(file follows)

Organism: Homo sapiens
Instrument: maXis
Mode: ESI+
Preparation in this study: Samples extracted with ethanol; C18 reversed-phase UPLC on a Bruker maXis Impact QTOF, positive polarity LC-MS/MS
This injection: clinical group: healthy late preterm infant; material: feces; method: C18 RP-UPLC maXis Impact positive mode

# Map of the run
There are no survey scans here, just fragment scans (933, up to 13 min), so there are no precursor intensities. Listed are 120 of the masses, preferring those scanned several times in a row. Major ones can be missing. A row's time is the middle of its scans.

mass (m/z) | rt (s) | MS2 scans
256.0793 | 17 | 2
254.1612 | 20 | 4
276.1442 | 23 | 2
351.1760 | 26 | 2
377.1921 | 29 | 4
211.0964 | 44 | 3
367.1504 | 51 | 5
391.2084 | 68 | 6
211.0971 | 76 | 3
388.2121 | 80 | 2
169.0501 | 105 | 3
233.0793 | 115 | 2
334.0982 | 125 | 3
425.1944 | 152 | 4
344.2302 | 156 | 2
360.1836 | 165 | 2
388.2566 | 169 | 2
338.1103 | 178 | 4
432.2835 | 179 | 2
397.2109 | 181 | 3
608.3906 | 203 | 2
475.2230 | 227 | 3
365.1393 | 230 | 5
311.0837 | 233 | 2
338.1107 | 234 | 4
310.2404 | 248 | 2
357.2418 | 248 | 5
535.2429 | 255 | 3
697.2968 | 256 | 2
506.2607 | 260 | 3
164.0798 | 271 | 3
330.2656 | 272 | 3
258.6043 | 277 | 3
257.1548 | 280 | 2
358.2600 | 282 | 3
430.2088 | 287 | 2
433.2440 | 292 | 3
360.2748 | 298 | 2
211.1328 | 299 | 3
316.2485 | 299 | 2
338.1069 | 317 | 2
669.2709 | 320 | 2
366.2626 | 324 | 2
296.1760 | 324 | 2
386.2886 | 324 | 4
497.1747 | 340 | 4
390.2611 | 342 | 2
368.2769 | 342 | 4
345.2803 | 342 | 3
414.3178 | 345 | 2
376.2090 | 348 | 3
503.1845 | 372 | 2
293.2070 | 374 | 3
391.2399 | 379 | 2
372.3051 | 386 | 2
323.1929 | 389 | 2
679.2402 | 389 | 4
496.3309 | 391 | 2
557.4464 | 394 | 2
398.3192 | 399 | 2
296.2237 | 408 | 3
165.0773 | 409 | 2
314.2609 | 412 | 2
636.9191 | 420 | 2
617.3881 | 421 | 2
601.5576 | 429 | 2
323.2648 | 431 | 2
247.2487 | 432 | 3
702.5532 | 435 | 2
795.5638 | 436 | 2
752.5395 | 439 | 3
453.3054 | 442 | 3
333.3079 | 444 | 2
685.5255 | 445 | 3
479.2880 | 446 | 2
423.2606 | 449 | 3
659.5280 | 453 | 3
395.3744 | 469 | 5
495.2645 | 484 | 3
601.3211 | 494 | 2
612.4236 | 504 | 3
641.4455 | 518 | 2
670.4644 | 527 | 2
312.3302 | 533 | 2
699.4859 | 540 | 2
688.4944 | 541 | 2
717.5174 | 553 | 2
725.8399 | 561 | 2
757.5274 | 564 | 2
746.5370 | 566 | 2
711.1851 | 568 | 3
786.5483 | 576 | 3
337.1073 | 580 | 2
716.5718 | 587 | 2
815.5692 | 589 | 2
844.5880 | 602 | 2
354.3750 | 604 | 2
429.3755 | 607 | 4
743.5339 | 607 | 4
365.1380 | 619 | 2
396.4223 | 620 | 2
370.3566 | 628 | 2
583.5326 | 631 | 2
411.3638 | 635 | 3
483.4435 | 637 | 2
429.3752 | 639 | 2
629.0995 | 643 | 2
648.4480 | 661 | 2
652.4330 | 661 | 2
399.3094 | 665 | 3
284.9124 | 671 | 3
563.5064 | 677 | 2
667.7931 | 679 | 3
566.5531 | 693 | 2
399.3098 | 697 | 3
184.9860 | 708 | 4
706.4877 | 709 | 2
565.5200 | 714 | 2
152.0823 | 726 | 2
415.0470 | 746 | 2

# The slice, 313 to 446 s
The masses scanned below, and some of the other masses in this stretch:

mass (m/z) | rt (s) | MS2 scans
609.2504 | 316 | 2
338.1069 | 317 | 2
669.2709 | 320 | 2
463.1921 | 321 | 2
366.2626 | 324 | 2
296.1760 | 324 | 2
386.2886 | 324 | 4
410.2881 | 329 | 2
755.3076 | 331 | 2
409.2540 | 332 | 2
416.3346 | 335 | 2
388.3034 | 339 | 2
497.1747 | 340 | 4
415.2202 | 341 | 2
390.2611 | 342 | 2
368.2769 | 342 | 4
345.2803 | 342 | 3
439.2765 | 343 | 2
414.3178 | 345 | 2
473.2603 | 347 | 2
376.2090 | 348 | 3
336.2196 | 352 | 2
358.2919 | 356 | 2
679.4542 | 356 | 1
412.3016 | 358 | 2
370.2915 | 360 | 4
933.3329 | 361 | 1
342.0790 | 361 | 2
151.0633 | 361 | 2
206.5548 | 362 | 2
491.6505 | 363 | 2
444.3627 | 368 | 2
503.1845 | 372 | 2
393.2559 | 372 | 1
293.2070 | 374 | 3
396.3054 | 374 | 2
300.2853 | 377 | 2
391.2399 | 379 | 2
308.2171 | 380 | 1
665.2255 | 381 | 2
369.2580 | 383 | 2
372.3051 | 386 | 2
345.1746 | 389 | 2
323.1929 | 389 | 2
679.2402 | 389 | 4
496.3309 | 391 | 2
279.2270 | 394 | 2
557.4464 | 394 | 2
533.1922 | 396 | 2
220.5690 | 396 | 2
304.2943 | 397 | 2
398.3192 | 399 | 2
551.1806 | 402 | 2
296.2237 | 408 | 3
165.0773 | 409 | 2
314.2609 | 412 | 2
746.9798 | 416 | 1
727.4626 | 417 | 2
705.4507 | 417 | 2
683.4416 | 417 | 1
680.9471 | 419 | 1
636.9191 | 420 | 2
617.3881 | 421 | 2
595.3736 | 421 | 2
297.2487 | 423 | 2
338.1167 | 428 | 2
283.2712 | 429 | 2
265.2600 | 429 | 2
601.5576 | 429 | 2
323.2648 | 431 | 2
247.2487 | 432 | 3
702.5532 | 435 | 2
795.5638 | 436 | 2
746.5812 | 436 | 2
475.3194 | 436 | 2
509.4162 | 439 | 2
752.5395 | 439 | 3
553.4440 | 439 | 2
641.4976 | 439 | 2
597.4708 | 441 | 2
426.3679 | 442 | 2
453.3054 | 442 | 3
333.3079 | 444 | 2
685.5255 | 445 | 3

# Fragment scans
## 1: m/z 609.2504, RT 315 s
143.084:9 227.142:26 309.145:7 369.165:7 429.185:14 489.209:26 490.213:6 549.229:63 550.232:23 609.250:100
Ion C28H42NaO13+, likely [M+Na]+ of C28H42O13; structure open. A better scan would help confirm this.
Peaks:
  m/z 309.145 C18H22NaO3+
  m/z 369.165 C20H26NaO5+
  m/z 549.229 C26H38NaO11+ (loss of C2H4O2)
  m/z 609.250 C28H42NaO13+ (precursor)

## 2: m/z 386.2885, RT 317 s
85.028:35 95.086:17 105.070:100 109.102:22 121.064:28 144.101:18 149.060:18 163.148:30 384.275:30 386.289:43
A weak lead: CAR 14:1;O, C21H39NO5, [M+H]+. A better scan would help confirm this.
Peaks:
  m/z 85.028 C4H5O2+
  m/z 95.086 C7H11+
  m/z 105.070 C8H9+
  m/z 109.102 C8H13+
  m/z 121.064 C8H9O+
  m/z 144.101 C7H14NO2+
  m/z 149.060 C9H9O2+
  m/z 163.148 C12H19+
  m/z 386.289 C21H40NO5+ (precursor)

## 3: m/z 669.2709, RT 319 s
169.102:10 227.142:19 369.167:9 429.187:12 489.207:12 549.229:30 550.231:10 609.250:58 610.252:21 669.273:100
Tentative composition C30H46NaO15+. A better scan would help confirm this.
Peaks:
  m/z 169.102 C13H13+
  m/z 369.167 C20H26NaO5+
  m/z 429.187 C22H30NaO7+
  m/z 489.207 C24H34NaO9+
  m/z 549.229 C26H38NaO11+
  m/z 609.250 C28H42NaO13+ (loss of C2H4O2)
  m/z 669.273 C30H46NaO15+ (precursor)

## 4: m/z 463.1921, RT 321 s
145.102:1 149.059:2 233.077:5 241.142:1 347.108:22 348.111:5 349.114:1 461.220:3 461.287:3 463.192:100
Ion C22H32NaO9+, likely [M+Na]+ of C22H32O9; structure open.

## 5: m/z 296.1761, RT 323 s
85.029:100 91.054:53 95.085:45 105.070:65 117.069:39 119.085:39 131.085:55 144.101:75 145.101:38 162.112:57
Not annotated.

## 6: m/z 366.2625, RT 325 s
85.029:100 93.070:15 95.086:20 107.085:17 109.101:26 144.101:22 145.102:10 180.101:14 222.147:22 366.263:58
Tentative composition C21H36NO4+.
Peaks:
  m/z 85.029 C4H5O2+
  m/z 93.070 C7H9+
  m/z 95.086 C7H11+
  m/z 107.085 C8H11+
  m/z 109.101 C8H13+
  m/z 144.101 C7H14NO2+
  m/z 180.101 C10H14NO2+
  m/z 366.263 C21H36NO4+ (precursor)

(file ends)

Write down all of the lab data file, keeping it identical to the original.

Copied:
Organism: Homo sapiens
Instrument: maXis
Mode: ESI+
Preparation in this study: Samples extracted with ethanol; C18 reversed-phase UPLC on a Bruker maXis Impact QTOF, positive polarity LC-MS/MS
This injection: clinical group: healthy late preterm infant; material: feces; method: C18 RP-UPLC maXis Impact positive mode

# Map of the run
There are no survey scans here, just fragment scans (933, up to 13 min), so there are no precursor intensities. Listed are 120 of the masses, preferring those scanned several times in a row. Major ones can be missing. A row's time is the middle of its scans.

mass (m/z) | rt (s) | MS2 scans
256.0793 | 17 | 2
254.1612 | 20 | 4
276.1442 | 23 | 2
351.1760 | 26 | 2
377.1921 | 29 | 4
211.0964 | 44 | 3
367.1504 | 51 | 5
391.2084 | 68 | 6
211.0971 | 76 | 3
388.2121 | 80 | 2
169.0501 | 105 | 3
233.0793 | 115 | 2
334.0982 | 125 | 3
425.1944 | 152 | 4
344.2302 | 156 | 2
360.1836 | 165 | 2
388.2566 | 169 | 2
338.1103 | 178 | 4
432.2835 | 179 | 2
397.2109 | 181 | 3
608.3906 | 203 | 2
475.2230 | 227 | 3
365.1393 | 230 | 5
311.0837 | 233 | 2
338.1107 | 234 | 4
310.2404 | 248 | 2
357.2418 | 248 | 5
535.2429 | 255 | 3
697.2968 | 256 | 2
506.2607 | 260 | 3
164.0798 | 271 | 3
330.2656 | 272 | 3
258.6043 | 277 | 3
257.1548 | 280 | 2
358.2600 | 282 | 3
430.2088 | 287 | 2
433.2440 | 292 | 3
360.2748 | 298 | 2
211.1328 | 299 | 3
316.2485 | 299 | 2
338.1069 | 317 | 2
669.2709 | 320 | 2
366.2626 | 324 | 2
296.1760 | 324 | 2
386.2886 | 324 | 4
497.1747 | 340 | 4
390.2611 | 342 | 2
368.2769 | 342 | 4
345.2803 | 342 | 3
414.3178 | 345 | 2
376.2090 | 348 | 3
503.1845 | 372 | 2
293.2070 | 374 | 3
391.2399 | 379 | 2
372.3051 | 386 | 2
323.1929 | 389 | 2
679.2402 | 389 | 4
496.3309 | 391 | 2
557.4464 | 394 | 2
398.3192 | 399 | 2
296.2237 | 408 | 3
165.0773 | 409 | 2
314.2609 | 412 | 2
636.9191 | 420 | 2
617.3881 | 421 | 2
601.5576 | 429 | 2
323.2648 | 431 | 2
247.2487 | 432 | 3
702.5532 | 435 | 2
795.5638 | 436 | 2
752.5395 | 439 | 3
453.3054 | 442 | 3
333.3079 | 444 | 2
685.5255 | 445 | 3
479.2880 | 446 | 2
423.2606 | 449 | 3
659.5280 | 453 | 3
395.3744 | 469 | 5
495.2645 | 484 | 3
601.3211 | 494 | 2
612.4236 | 504 | 3
641.4455 | 518 | 2
670.4644 | 527 | 2
312.3302 | 533 | 2
699.4859 | 540 | 2
688.4944 | 541 | 2
717.5174 | 553 | 2
725.8399 | 561 | 2
757.5274 | 564 | 2
746.5370 | 566 | 2
711.1851 | 568 | 3
786.5483 | 576 | 3
337.1073 | 580 | 2
716.5718 | 587 | 2
815.5692 | 589 | 2
844.5880 | 602 | 2
354.3750 | 604 | 2
429.3755 | 607 | 4
743.5339 | 607 | 4
365.1380 | 619 | 2
396.4223 | 620 | 2
370.3566 | 628 | 2
583.5326 | 631 | 2
411.3638 | 635 | 3
483.4435 | 637 | 2
429.3752 | 639 | 2
629.0995 | 643 | 2
648.4480 | 661 | 2
652.4330 | 661 | 2
399.3094 | 665 | 3
284.9124 | 671 | 3
563.5064 | 677 | 2
667.7931 | 679 | 3
566.5531 | 693 | 2
399.3098 | 697 | 3
184.9860 | 708 | 4
706.4877 | 709 | 2
565.5200 | 714 | 2
152.0823 | 726 | 2
415.0470 | 746 | 2

# The slice, 313 to 446 s
The masses scanned below, and some of the other masses in this stretch:

mass (m/z) | rt (s) | MS2 scans
609.2504 | 316 | 2
338.1069 | 317 | 2
669.2709 | 320 | 2
463.1921 | 321 | 2
366.2626 | 324 | 2
296.1760 | 324 | 2
386.2886 | 324 | 4
410.2881 | 329 | 2
755.3076 | 331 | 2
409.2540 | 332 | 2
416.3346 | 335 | 2
388.3034 | 339 | 2
497.1747 | 340 | 4
415.2202 | 341 | 2
390.2611 | 342 | 2
368.2769 | 342 | 4
345.2803 | 342 | 3
439.2765 | 343 | 2
414.3178 | 345 | 2
473.2603 | 347 | 2
376.2090 | 348 | 3
336.2196 | 352 | 2
358.2919 | 356 | 2
679.4542 | 356 | 1
412.3016 | 358 | 2
370.2915 | 360 | 4
933.3329 | 361 | 1
342.0790 | 361 | 2
151.0633 | 361 | 2
206.5548 | 362 | 2
491.6505 | 363 | 2
444.3627 | 368 | 2
503.1845 | 372 | 2
393.2559 | 372 | 1
293.2070 | 374 | 3
396.3054 | 374 | 2
300.2853 | 377 | 2
391.2399 | 379 | 2
308.2171 | 380 | 1
665.2255 | 381 | 2
369.2580 | 383 | 2
372.3051 | 386 | 2
345.1746 | 389 | 2
323.1929 | 389 | 2
679.2402 | 389 | 4
496.3309 | 391 | 2
279.2270 | 394 | 2
557.4464 | 394 | 2
533.1922 | 396 | 2
220.5690 | 396 | 2
304.2943 | 397 | 2
398.3192 | 399 | 2
551.1806 | 402 | 2
296.2237 | 408 | 3
165.0773 | 409 | 2
314.2609 | 412 | 2
746.9798 | 416 | 1
727.4626 | 417 | 2
705.4507 | 417 | 2
683.4416 | 417 | 1
680.9471 | 419 | 1
636.9191 | 420 | 2
617.3881 | 421 | 2
595.3736 | 421 | 2
297.2487 | 423 | 2
338.1167 | 428 | 2
283.2712 | 429 | 2
265.2600 | 429 | 2
601.5576 | 429 | 2
323.2648 | 431 | 2
247.2487 | 432 | 3
702.5532 | 435 | 2
795.5638 | 436 | 2
746.5812 | 436 | 2
475.3194 | 436 | 2
509.4162 | 439 | 2
752.5395 | 439 | 3
553.4440 | 439 | 2
641.4976 | 439 | 2
597.4708 | 441 | 2
426.3679 | 442 | 2
453.3054 | 442 | 3
333.3079 | 444 | 2
685.5255 | 445 | 3

# Fragment scans
## 1: m/z 609.2504, RT 315 s
143.084:9 227.142:26 309.145:7 369.165:7 429.185:14 489.209:26 490.213:6 549.229:63 550.232:23 609.250:100
Ion C28H42NaO13+, likely [M+Na]+ of C28H42O13; structure open. A better scan would help confirm this.
Peaks:
  m/z 309.145 C18H22NaO3+
  m/z 369.165 C20H26NaO5+
  m/z 549.229 C26H38NaO11+ (loss of C2H4O2)
  m/z 609.250 C28H42NaO13+ (precursor)

## 2: m/z 386.2885, RT 317 s
85.028:35 95.086:17 105.070:100 109.102:22 121.064:28 144.101:18 149.060:18 163.148:30 384.275:30 386.289:43
A weak lead: CAR 14:1;O, C21H39NO5, [M+H]+. A better scan would help confirm this.
Peaks:
  m/z 85.028 C4H5O2+
  m/z 95.086 C7H11+
  m/z 105.070 C8H9+
  m/z 109.102 C8H13+
  m/z 121.064 C8H9O+
  m/z 144.101 C7H14NO2+
  m/z 149.060 C9H9O2+
  m/z 163.148 C12H19+
  m/z 386.289 C21H40NO5+ (precursor)

## 3: m/z 669.2709, RT 319 s
169.102:10 227.142:19 369.167:9 429.187:12 489.207:12 549.229:30 550.231:10 609.250:58 610.252:21 669.273:100
Tentative composition C30H46NaO15+. A better scan would help confirm this.
Peaks:
  m/z 169.102 C13H13+
  m/z 369.167 C20H26NaO5+
  m/z 429.187 C22H30NaO7+
  m/z 489.207 C24H34NaO9+
  m/z 549.229 C26H38NaO11+
  m/z 609.250 C28H42NaO13+ (loss of C2H4O2)
  m/z 669.273 C30H46NaO15+ (precursor)

## 4: m/z 463.1921, RT 321 s
145.102:1 149.059:2 233.077:5 241.142:1 347.108:22 348.111:5 349.114:1 461.220:3 461.287:3 463.192:100
Ion C22H32NaO9+, likely [M+Na]+ of C22H32O9; structure open.

## 5: m/z 296.1761, RT 323 s
85.029:100 91.054:53 95.085:45 105.070:65 117.069:39 119.085:39 131.085:55 144.101:75 145.101:38 162.112:57
Not annotated.

## 6: m/z 366.2625, RT 325 s
85.029:100 93.070:15 95.086:20 107.085:17 109.101:26 144.101:22 145.102:10 180.101:14 222.147:22 366.263:58
Tentative composition C21H36NO4+.
Peaks:
  m/z 85.029 C4H5O2+
  m/z 93.070 C7H9+
  m/z 95.086 C7H11+
  m/z 107.085 C8H11+
  m/z 109.101 C8H13+
  m/z 144.101 C7H14NO2+
  m/z 180.101 C10H14NO2+
  m/z 366.263 C21H36NO4+ (precursor)